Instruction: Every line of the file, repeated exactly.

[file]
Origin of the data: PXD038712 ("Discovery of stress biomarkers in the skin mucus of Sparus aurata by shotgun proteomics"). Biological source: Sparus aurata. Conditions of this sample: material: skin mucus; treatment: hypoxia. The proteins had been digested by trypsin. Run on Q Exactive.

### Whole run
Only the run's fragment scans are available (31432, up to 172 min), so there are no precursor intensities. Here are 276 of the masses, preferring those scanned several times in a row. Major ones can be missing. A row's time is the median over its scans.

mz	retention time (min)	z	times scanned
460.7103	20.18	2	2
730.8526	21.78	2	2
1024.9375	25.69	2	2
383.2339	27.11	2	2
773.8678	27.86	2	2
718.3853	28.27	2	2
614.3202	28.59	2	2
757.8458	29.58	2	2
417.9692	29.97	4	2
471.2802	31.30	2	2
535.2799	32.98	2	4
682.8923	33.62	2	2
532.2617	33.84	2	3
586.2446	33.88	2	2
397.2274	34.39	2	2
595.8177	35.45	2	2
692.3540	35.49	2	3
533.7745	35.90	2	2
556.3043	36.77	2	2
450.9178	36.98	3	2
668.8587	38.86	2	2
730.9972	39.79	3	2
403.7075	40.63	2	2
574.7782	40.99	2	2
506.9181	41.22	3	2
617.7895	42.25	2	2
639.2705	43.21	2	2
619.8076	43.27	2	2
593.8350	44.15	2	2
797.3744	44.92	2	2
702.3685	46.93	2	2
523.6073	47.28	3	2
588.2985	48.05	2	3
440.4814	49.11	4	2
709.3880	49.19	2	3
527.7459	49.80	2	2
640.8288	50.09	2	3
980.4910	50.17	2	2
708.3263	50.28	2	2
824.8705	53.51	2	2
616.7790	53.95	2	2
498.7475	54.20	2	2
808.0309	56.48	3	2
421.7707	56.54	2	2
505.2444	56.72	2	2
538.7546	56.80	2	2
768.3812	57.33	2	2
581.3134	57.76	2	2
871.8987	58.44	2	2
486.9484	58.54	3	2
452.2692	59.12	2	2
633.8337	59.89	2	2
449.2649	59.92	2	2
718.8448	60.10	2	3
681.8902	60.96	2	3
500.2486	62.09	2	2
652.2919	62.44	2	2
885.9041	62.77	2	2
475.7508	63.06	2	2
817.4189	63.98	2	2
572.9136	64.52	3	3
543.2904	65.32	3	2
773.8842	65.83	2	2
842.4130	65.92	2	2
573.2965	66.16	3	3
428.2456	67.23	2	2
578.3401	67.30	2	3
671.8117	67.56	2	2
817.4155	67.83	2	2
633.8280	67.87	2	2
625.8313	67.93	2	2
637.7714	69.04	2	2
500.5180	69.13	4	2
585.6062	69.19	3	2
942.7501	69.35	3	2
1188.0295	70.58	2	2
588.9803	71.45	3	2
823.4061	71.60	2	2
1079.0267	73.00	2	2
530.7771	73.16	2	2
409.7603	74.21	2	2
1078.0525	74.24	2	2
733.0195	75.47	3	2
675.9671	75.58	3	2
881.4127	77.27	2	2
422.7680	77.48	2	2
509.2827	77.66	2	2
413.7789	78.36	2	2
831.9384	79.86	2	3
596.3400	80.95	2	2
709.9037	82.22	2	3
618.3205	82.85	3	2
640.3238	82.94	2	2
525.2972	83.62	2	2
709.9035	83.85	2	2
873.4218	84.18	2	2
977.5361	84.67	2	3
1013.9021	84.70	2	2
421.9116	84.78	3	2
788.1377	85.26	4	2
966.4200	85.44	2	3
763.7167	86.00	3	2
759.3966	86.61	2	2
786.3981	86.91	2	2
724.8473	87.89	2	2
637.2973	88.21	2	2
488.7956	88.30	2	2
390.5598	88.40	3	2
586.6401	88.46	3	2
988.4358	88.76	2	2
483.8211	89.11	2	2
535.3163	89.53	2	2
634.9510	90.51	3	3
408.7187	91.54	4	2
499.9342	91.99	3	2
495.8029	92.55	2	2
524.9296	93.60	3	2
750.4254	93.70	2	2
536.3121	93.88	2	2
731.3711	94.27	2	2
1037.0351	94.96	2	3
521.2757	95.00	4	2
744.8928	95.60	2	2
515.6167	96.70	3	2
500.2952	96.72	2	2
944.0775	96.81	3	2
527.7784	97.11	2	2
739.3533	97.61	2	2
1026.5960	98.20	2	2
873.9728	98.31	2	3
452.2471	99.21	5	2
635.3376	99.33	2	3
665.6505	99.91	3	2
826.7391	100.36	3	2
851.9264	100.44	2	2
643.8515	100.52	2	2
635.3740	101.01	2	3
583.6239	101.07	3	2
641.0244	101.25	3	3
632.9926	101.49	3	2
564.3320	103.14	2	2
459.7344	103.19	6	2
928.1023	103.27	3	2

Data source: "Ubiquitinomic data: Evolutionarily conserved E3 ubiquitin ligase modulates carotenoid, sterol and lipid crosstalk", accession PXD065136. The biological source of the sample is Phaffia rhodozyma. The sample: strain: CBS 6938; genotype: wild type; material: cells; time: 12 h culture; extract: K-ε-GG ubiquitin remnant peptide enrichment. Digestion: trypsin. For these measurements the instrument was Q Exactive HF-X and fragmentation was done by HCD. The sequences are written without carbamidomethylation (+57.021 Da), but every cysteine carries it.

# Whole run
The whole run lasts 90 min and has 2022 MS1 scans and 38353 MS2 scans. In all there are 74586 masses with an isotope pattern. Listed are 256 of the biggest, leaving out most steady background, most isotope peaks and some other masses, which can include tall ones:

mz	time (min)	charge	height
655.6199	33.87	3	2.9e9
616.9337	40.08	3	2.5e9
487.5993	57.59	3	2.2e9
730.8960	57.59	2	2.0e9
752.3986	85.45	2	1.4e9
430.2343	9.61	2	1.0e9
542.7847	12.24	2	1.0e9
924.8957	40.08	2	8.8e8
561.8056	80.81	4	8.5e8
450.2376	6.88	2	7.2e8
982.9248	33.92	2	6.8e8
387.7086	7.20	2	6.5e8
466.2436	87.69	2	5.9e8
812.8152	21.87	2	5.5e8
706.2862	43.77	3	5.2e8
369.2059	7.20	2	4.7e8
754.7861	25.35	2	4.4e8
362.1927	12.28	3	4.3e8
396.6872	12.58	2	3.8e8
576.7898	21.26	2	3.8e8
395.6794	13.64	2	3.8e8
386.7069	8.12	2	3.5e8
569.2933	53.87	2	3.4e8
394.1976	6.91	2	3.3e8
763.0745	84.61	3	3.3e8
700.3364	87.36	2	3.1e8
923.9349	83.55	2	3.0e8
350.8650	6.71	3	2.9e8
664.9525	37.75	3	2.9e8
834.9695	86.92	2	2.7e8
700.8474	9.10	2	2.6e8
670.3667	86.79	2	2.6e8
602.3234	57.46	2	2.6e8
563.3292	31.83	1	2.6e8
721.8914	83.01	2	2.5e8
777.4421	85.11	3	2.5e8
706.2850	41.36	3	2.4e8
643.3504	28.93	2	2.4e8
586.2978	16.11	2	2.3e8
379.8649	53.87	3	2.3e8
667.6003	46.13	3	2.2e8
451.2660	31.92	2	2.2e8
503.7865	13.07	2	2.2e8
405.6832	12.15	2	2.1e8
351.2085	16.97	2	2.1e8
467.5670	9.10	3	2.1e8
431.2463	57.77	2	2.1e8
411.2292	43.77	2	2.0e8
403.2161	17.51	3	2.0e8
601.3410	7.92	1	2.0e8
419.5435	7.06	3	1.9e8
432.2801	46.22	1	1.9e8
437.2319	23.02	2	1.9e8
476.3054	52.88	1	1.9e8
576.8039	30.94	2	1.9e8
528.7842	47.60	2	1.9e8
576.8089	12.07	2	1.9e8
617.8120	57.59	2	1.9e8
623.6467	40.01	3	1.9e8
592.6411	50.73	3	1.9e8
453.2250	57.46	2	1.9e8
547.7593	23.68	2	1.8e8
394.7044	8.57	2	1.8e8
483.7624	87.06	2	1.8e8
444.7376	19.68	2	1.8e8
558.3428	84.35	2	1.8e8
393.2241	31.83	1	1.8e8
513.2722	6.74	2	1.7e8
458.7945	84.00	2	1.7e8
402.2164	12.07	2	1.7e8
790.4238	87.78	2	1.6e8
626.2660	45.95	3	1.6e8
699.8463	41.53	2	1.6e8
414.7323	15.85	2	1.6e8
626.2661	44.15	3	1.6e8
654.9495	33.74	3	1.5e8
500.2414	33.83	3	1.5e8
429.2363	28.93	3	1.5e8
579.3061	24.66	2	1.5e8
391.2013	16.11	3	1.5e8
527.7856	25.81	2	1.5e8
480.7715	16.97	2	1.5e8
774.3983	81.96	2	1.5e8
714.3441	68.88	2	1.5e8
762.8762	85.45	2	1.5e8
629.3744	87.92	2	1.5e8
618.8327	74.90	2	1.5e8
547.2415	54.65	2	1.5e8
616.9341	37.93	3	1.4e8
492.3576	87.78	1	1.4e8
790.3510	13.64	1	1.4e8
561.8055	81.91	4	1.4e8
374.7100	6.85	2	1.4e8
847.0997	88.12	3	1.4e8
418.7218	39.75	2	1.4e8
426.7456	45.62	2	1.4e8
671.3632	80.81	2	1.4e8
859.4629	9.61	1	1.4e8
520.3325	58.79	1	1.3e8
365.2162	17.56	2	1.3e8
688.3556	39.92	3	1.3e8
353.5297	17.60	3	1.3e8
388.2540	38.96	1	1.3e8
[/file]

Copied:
Origin of the data: PXD038712 ("Discovery of stress biomarkers in the skin mucus of Sparus aurata by shotgun proteomics"). Biological source: Sparus aurata. Conditions of this sample: material: skin mucus; treatment: hypoxia. The proteins had been digested by trypsin. Run on Q Exactive.

### Whole run
Only the run's fragment scans are available (31432, up to 172 min), so there are no precursor intensities. Here are 276 of the masses, preferring those scanned several times in a row. Major ones can be missing. A row's time is the median over its scans.

mz	retention time (min)	z	times scanned
460.7103	20.18	2	2
730.8526	21.78	2	2
1024.9375	25.69	2	2
383.2339	27.11	2	2
773.8678	27.86	2	2
718.3853	28.27	2	2
614.3202	28.59	2	2
757.8458	29.58	2	2
417.9692	29.97	4	2
471.2802	31.30	2	2
535.2799	32.98	2	4
682.8923	33.62	2	2
532.2617	33.84	2	3
586.2446	33.88	2	2
397.2274	34.39	2	2
595.8177	35.45	2	2
692.3540	35.49	2	3
533.7745	35.90	2	2
556.3043	36.77	2	2
450.9178	36.98	3	2
668.8587	38.86	2	2
730.9972	39.79	3	2
403.7075	40.63	2	2
574.7782	40.99	2	2
506.9181	41.22	3	2
617.7895	42.25	2	2
639.2705	43.21	2	2
619.8076	43.27	2	2
593.8350	44.15	2	2
797.3744	44.92	2	2
702.3685	46.93	2	2
523.6073	47.28	3	2
588.2985	48.05	2	3
440.4814	49.11	4	2
709.3880	49.19	2	3
527.7459	49.80	2	2
640.8288	50.09	2	3
980.4910	50.17	2	2
708.3263	50.28	2	2
824.8705	53.51	2	2
616.7790	53.95	2	2
498.7475	54.20	2	2
808.0309	56.48	3	2
421.7707	56.54	2	2
505.2444	56.72	2	2
538.7546	56.80	2	2
768.3812	57.33	2	2
581.3134	57.76	2	2
871.8987	58.44	2	2
486.9484	58.54	3	2
452.2692	59.12	2	2
633.8337	59.89	2	2
449.2649	59.92	2	2
718.8448	60.10	2	3
681.8902	60.96	2	3
500.2486	62.09	2	2
652.2919	62.44	2	2
885.9041	62.77	2	2
475.7508	63.06	2	2
817.4189	63.98	2	2
572.9136	64.52	3	3
543.2904	65.32	3	2
773.8842	65.83	2	2
842.4130	65.92	2	2
573.2965	66.16	3	3
428.2456	67.23	2	2
578.3401	67.30	2	3
671.8117	67.56	2	2
817.4155	67.83	2	2
633.8280	67.87	2	2
625.8313	67.93	2	2
637.7714	69.04	2	2
500.5180	69.13	4	2
585.6062	69.19	3	2
942.7501	69.35	3	2
1188.0295	70.58	2	2
588.9803	71.45	3	2
823.4061	71.60	2	2
1079.0267	73.00	2	2
530.7771	73.16	2	2
409.7603	74.21	2	2
1078.0525	74.24	2	2
733.0195	75.47	3	2
675.9671	75.58	3	2
881.4127	77.27	2	2
422.7680	77.48	2	2
509.2827	77.66	2	2
413.7789	78.36	2	2
831.9384	79.86	2	3
596.3400	80.95	2	2
709.9037	82.22	2	3
618.3205	82.85	3	2
640.3238	82.94	2	2
525.2972	83.62	2	2
709.9035	83.85	2	2
873.4218	84.18	2	2
977.5361	84.67	2	3
1013.9021	84.70	2	2
421.9116	84.78	3	2
788.1377	85.26	4	2
966.4200	85.44	2	3
763.7167	86.00	3	2
759.3966	86.61	2	2
786.3981	86.91	2	2
724.8473	87.89	2	2
637.2973	88.21	2	2
488.7956	88.30	2	2
390.5598	88.40	3	2
586.6401	88.46	3	2
988.4358	88.76	2	2
483.8211	89.11	2	2
535.3163	89.53	2	2
634.9510	90.51	3	3
408.7187	91.54	4	2
499.9342	91.99	3	2
495.8029	92.55	2	2
524.9296	93.60	3	2
750.4254	93.70	2	2
536.3121	93.88	2	2
731.3711	94.27	2	2
1037.0351	94.96	2	3
521.2757	95.00	4	2
744.8928	95.60	2	2
515.6167	96.70	3	2
500.2952	96.72	2	2
944.0775	96.81	3	2
527.7784	97.11	2	2
739.3533	97.61	2	2
1026.5960	98.20	2	2
873.9728	98.31	2	3
452.2471	99.21	5	2
635.3376	99.33	2	3
665.6505	99.91	3	2
826.7391	100.36	3	2
851.9264	100.44	2	2
643.8515	100.52	2	2
635.3740	101.01	2	3
583.6239	101.07	3	2
641.0244	101.25	3	3
632.9926	101.49	3	2
564.3320	103.14	2	2
459.7344	103.19	6	2
928.1023	103.27	3	2

Data source: "Ubiquitinomic data: Evolutionarily conserved E3 ubiquitin ligase modulates carotenoid, sterol and lipid crosstalk", accession PXD065136. The biological source of the sample is Phaffia rhodozyma. The sample: strain: CBS 6938; genotype: wild type; material: cells; time: 12 h culture; extract: K-ε-GG ubiquitin remnant peptide enrichment. Digestion: trypsin. For these measurements the instrument was Q Exactive HF-X and fragmentation was done by HCD. The sequences are written without carbamidomethylation (+57.021 Da), but every cysteine carries it.

# Whole run
The whole run lasts 90 min and has 2022 MS1 scans and 38353 MS2 scans. In all there are 74586 masses with an isotope pattern. Listed are 256 of the biggest, leaving out most steady background, most isotope peaks and some other masses, which can include tall ones:

mz	time (min)	charge	height
655.6199	33.87	3	2.9e9
616.9337	40.08	3	2.5e9
487.5993	57.59	3	2.2e9
730.8960	57.59	2	2.0e9
752.3986	85.45	2	1.4e9
430.2343	9.61	2	1.0e9
542.7847	12.24	2	1.0e9
924.8957	40.08	2	8.8e8
561.8056	80.81	4	8.5e8
450.2376	6.88	2	7.2e8
982.9248	33.92	2	6.8e8
387.7086	7.20	2	6.5e8
466.2436	87.69	2	5.9e8
812.8152	21.87	2	5.5e8
706.2862	43.77	3	5.2e8
369.2059	7.20	2	4.7e8
754.7861	25.35	2	4.4e8
362.1927	12.28	3	4.3e8
396.6872	12.58	2	3.8e8
576.7898	21.26	2	3.8e8
395.6794	13.64	2	3.8e8
386.7069	8.12	2	3.5e8
569.2933	53.87	2	3.4e8
394.1976	6.91	2	3.3e8
763.0745	84.61	3	3.3e8
700.3364	87.36	2	3.1e8
923.9349	83.55	2	3.0e8
350.8650	6.71	3	2.9e8
664.9525	37.75	3	2.9e8
834.9695	86.92	2	2.7e8
700.8474	9.10	2	2.6e8
670.3667	86.79	2	2.6e8
602.3234	57.46	2	2.6e8
563.3292	31.83	1	2.6e8
721.8914	83.01	2	2.5e8
777.4421	85.11	3	2.5e8
706.2850	41.36	3	2.4e8
643.3504	28.93	2	2.4e8
586.2978	16.11	2	2.3e8
379.8649	53.87	3	2.3e8
667.6003	46.13	3	2.2e8
451.2660	31.92	2	2.2e8
503.7865	13.07	2	2.2e8
405.6832	12.15	2	2.1e8
351.2085	16.97	2	2.1e8
467.5670	9.10	3	2.1e8
431.2463	57.77	2	2.1e8
411.2292	43.77	2	2.0e8
403.2161	17.51	3	2.0e8
601.3410	7.92	1	2.0e8
419.5435	7.06	3	1.9e8
432.2801	46.22	1	1.9e8
437.2319	23.02	2	1.9e8
476.3054	52.88	1	1.9e8
576.8039	30.94	2	1.9e8
528.7842	47.60	2	1.9e8
576.8089	12.07	2	1.9e8
617.8120	57.59	2	1.9e8
623.6467	40.01	3	1.9e8
592.6411	50.73	3	1.9e8
453.2250	57.46	2	1.9e8
547.7593	23.68	2	1.8e8
394.7044	8.57	2	1.8e8
483.7624	87.06	2	1.8e8
444.7376	19.68	2	1.8e8
558.3428	84.35	2	1.8e8
393.2241	31.83	1	1.8e8
513.2722	6.74	2	1.7e8
458.7945	84.00	2	1.7e8
402.2164	12.07	2	1.7e8
790.4238	87.78	2	1.6e8
626.2660	45.95	3	1.6e8
699.8463	41.53	2	1.6e8
414.7323	15.85	2	1.6e8
626.2661	44.15	3	1.6e8
654.9495	33.74	3	1.5e8
500.2414	33.83	3	1.5e8
429.2363	28.93	3	1.5e8
579.3061	24.66	2	1.5e8
391.2013	16.11	3	1.5e8
527.7856	25.81	2	1.5e8
480.7715	16.97	2	1.5e8
774.3983	81.96	2	1.5e8
714.3441	68.88	2	1.5e8
762.8762	85.45	2	1.5e8
629.3744	87.92	2	1.5e8
618.8327	74.90	2	1.5e8
547.2415	54.65	2	1.5e8
616.9341	37.93	3	1.4e8
492.3576	87.78	1	1.4e8
790.3510	13.64	1	1.4e8
561.8055	81.91	4	1.4e8
374.7100	6.85	2	1.4e8
847.0997	88.12	3	1.4e8
418.7218	39.75	2	1.4e8
426.7456	45.62	2	1.4e8
671.3632	80.81	2	1.4e8
859.4629	9.61	1	1.4e8
520.3325	58.79	1	1.3e8
365.2162	17.56	2	1.3e8
688.3556	39.92	3	1.3e8
353.5297	17.60	3	1.3e8
388.2540	38.96	1	1.3e8